Because they wanted to tax all income, not just wages (indeed at the rates then imposed it didn’t affect most people’s wages), and because the Supreme Court made a stupid decision. That decision would not have been made at almost any other time in US history, but it was made then so they amended the constitution to make the question moot.

          If you go back and read the Pollock decision, you will soon (maybe?) realize the decision was based on apportionment.

          Of course it was. But as you belatedly acknowledge, it has nothing to do with the income tax as it applies to most people today, i.e. to income derived from personal labor.

          It would have been politically impossible to tax wages without taxing income from property.

          That’s not a constitutional argument. You never know what’s politically impossible until you try it. More to the point, at that time the rates were so low that they hardly affected wage income.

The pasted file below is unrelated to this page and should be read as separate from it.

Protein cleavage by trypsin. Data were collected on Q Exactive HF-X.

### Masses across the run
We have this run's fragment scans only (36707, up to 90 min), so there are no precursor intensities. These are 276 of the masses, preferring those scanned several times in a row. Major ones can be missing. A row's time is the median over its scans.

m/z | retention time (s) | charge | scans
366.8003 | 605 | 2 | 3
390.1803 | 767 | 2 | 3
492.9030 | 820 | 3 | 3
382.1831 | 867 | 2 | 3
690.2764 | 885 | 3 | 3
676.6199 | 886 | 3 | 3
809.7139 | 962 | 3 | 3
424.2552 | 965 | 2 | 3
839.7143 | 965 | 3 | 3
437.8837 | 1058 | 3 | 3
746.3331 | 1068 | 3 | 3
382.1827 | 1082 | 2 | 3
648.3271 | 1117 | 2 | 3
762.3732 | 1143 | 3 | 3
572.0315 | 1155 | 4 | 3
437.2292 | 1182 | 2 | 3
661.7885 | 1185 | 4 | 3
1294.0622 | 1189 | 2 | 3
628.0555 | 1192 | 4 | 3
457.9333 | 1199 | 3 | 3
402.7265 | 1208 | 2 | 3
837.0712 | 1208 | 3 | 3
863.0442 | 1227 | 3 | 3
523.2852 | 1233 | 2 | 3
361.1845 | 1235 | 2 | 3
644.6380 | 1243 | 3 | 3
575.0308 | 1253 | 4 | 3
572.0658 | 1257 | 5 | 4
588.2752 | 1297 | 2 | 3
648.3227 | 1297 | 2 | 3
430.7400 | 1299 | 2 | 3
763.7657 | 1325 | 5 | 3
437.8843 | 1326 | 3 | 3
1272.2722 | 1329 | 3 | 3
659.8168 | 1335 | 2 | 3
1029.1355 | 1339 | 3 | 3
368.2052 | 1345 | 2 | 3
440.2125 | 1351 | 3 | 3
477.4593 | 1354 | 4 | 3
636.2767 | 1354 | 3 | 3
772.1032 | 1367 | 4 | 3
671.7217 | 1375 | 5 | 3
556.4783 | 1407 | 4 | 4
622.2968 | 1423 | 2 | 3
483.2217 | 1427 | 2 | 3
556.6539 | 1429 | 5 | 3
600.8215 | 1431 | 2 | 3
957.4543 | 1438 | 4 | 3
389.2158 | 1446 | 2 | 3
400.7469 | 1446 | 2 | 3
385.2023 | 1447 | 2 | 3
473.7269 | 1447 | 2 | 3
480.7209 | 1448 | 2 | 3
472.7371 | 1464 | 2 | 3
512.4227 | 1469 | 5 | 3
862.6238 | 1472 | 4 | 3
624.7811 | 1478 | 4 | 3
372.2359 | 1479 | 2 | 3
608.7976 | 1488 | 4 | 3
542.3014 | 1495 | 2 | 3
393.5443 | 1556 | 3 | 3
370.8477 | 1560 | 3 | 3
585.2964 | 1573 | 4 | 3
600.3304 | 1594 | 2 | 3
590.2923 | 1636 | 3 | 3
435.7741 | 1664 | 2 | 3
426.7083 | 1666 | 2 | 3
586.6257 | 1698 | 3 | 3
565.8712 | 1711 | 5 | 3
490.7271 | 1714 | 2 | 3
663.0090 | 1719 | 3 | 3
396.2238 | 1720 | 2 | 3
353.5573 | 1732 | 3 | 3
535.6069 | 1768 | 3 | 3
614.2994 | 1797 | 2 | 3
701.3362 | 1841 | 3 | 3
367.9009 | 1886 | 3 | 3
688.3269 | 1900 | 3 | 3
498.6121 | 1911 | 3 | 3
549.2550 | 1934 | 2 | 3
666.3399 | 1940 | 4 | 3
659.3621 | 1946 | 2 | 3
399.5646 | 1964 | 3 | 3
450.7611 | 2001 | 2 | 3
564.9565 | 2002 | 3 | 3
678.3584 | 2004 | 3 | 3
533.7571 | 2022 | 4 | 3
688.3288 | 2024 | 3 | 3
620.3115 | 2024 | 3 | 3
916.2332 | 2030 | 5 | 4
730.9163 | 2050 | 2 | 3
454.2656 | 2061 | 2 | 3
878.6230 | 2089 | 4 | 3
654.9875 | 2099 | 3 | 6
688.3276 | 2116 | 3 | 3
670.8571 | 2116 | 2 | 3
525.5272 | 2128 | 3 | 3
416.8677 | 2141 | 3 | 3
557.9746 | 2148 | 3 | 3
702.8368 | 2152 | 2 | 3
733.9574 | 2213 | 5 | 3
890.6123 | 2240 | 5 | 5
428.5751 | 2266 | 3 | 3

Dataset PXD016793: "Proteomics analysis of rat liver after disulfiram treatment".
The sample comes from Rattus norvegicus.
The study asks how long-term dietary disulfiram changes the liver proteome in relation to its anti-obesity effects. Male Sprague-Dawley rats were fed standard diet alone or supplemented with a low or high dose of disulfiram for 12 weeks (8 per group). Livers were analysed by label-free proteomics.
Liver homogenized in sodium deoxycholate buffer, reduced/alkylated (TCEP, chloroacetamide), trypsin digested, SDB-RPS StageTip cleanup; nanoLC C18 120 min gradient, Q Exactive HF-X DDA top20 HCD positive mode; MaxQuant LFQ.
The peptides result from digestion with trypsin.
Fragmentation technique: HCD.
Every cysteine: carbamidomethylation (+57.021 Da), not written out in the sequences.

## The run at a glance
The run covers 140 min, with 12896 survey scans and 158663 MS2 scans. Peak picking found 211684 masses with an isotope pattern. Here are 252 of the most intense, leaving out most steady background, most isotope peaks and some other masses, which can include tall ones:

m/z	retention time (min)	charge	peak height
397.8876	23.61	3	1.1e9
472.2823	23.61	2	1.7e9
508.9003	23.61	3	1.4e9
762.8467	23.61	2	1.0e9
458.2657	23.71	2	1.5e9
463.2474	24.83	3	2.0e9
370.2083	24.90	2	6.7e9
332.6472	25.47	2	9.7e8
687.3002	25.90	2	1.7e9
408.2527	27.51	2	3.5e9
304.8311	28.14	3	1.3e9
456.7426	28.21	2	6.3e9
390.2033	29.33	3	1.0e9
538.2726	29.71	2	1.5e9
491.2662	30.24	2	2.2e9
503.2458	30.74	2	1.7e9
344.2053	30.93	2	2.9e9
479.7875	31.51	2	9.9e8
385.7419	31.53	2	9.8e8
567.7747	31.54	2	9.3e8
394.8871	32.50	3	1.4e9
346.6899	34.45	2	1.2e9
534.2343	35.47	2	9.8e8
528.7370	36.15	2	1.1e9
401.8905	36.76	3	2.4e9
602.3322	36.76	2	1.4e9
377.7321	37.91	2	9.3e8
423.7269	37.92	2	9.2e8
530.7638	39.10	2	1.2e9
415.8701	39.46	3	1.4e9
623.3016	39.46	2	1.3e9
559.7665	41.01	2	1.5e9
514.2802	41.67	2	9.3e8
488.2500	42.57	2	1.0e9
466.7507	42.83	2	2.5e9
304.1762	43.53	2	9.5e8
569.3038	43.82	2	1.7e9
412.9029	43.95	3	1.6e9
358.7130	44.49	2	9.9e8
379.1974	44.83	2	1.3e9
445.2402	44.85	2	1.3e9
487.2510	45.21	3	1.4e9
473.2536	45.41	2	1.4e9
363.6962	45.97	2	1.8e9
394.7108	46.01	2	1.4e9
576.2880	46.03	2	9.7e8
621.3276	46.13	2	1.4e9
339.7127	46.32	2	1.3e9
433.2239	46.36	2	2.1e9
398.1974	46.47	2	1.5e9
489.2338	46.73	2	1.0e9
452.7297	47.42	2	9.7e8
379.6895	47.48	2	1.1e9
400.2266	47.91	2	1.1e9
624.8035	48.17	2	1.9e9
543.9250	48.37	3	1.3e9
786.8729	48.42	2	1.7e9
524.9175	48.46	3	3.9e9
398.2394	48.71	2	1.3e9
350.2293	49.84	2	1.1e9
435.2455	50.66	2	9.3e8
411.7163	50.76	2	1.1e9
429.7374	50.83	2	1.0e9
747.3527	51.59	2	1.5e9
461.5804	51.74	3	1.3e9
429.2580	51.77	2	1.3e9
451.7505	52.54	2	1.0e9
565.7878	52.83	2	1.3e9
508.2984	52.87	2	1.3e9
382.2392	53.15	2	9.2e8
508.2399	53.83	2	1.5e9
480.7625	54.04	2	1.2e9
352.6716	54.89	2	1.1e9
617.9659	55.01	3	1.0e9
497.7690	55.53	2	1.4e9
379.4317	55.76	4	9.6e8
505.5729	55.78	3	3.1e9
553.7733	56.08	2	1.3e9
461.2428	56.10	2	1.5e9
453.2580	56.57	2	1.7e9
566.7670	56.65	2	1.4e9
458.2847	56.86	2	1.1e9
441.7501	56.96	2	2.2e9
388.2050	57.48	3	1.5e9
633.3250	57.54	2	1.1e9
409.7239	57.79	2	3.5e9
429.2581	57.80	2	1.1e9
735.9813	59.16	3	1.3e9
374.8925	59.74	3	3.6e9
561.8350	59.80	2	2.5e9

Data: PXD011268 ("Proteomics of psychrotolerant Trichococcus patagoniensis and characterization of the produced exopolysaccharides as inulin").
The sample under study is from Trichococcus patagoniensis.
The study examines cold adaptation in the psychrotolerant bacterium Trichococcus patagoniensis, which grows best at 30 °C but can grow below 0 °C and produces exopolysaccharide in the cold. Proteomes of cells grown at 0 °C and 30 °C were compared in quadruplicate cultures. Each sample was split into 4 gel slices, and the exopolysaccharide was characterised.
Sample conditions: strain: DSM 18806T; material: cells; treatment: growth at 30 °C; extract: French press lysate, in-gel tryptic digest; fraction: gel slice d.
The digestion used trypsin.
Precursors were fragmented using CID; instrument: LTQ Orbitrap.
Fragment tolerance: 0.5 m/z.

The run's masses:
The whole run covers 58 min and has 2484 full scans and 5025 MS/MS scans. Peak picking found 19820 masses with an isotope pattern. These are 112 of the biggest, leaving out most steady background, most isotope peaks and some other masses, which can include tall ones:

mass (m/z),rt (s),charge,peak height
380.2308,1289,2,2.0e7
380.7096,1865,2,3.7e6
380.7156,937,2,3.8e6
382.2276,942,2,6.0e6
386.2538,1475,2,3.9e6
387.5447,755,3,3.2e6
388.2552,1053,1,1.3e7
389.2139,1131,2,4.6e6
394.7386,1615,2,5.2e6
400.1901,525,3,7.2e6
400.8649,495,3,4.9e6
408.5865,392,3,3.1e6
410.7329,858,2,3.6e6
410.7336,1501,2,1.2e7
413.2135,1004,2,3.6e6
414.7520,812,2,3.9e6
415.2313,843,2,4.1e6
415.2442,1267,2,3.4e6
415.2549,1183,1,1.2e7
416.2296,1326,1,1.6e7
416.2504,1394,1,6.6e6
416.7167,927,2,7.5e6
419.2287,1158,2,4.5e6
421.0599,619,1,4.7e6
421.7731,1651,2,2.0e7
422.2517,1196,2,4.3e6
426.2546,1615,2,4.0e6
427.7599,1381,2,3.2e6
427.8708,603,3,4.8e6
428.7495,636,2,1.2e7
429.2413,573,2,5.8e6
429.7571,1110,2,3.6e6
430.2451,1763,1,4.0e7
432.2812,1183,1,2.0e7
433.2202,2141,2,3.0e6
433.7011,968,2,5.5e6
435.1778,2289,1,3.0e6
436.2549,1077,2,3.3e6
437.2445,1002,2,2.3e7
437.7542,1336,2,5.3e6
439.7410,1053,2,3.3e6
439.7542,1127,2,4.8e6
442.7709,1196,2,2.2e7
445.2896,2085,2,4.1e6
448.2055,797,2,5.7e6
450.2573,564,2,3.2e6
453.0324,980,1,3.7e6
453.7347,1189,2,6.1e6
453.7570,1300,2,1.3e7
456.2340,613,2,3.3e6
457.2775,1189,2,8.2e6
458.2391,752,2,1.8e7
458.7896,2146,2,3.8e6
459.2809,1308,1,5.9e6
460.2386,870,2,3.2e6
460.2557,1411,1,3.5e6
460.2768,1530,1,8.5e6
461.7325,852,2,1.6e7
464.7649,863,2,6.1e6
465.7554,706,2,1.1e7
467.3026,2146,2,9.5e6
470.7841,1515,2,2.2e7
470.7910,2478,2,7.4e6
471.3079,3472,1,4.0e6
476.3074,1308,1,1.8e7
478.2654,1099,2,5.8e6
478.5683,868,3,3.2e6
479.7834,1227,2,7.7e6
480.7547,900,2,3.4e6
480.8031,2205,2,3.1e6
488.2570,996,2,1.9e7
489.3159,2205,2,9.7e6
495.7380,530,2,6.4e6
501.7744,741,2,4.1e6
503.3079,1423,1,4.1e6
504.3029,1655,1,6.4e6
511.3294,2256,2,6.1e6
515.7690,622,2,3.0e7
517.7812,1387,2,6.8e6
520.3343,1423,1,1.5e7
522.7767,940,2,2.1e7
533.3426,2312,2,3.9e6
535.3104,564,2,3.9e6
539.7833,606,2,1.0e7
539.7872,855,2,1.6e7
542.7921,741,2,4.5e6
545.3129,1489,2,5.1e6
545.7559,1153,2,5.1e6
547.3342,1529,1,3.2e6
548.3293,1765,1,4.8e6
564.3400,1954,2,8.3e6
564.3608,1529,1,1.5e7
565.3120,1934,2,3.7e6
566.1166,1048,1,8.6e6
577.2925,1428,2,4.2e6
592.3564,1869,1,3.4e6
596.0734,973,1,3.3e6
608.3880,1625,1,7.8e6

The 16th Amendment did away with apportionment.

          No, it didn’t. It merely exempted income taxes from that requirement.

I’ve never been more disappointed than I am now in the current field.

Shallow, juvenile, and petty.

Newt is in a different class. Time to give him a 2nd look.

I think that fiscally, Cain’s plan needs to be 666. But obviously, that wouldn’t have gone over well. What about 777? Perhaps a copyright infringement for slot machines? 888? They’d get all over him for encouraging more people to eat! (You know how Libs/Progs/FlavorOfTheWeeks are.)

I really do wish I could vote FOR someone, just once. All I ever seem to do is vote AGAINST someone.

I guess I’m stuck with “No More B.O.” but it stinks…

[…] for the debate itself I found excellent analysis at Legal Insurrection: Perry the winner not because he was so much better than the others, but because he was so much […]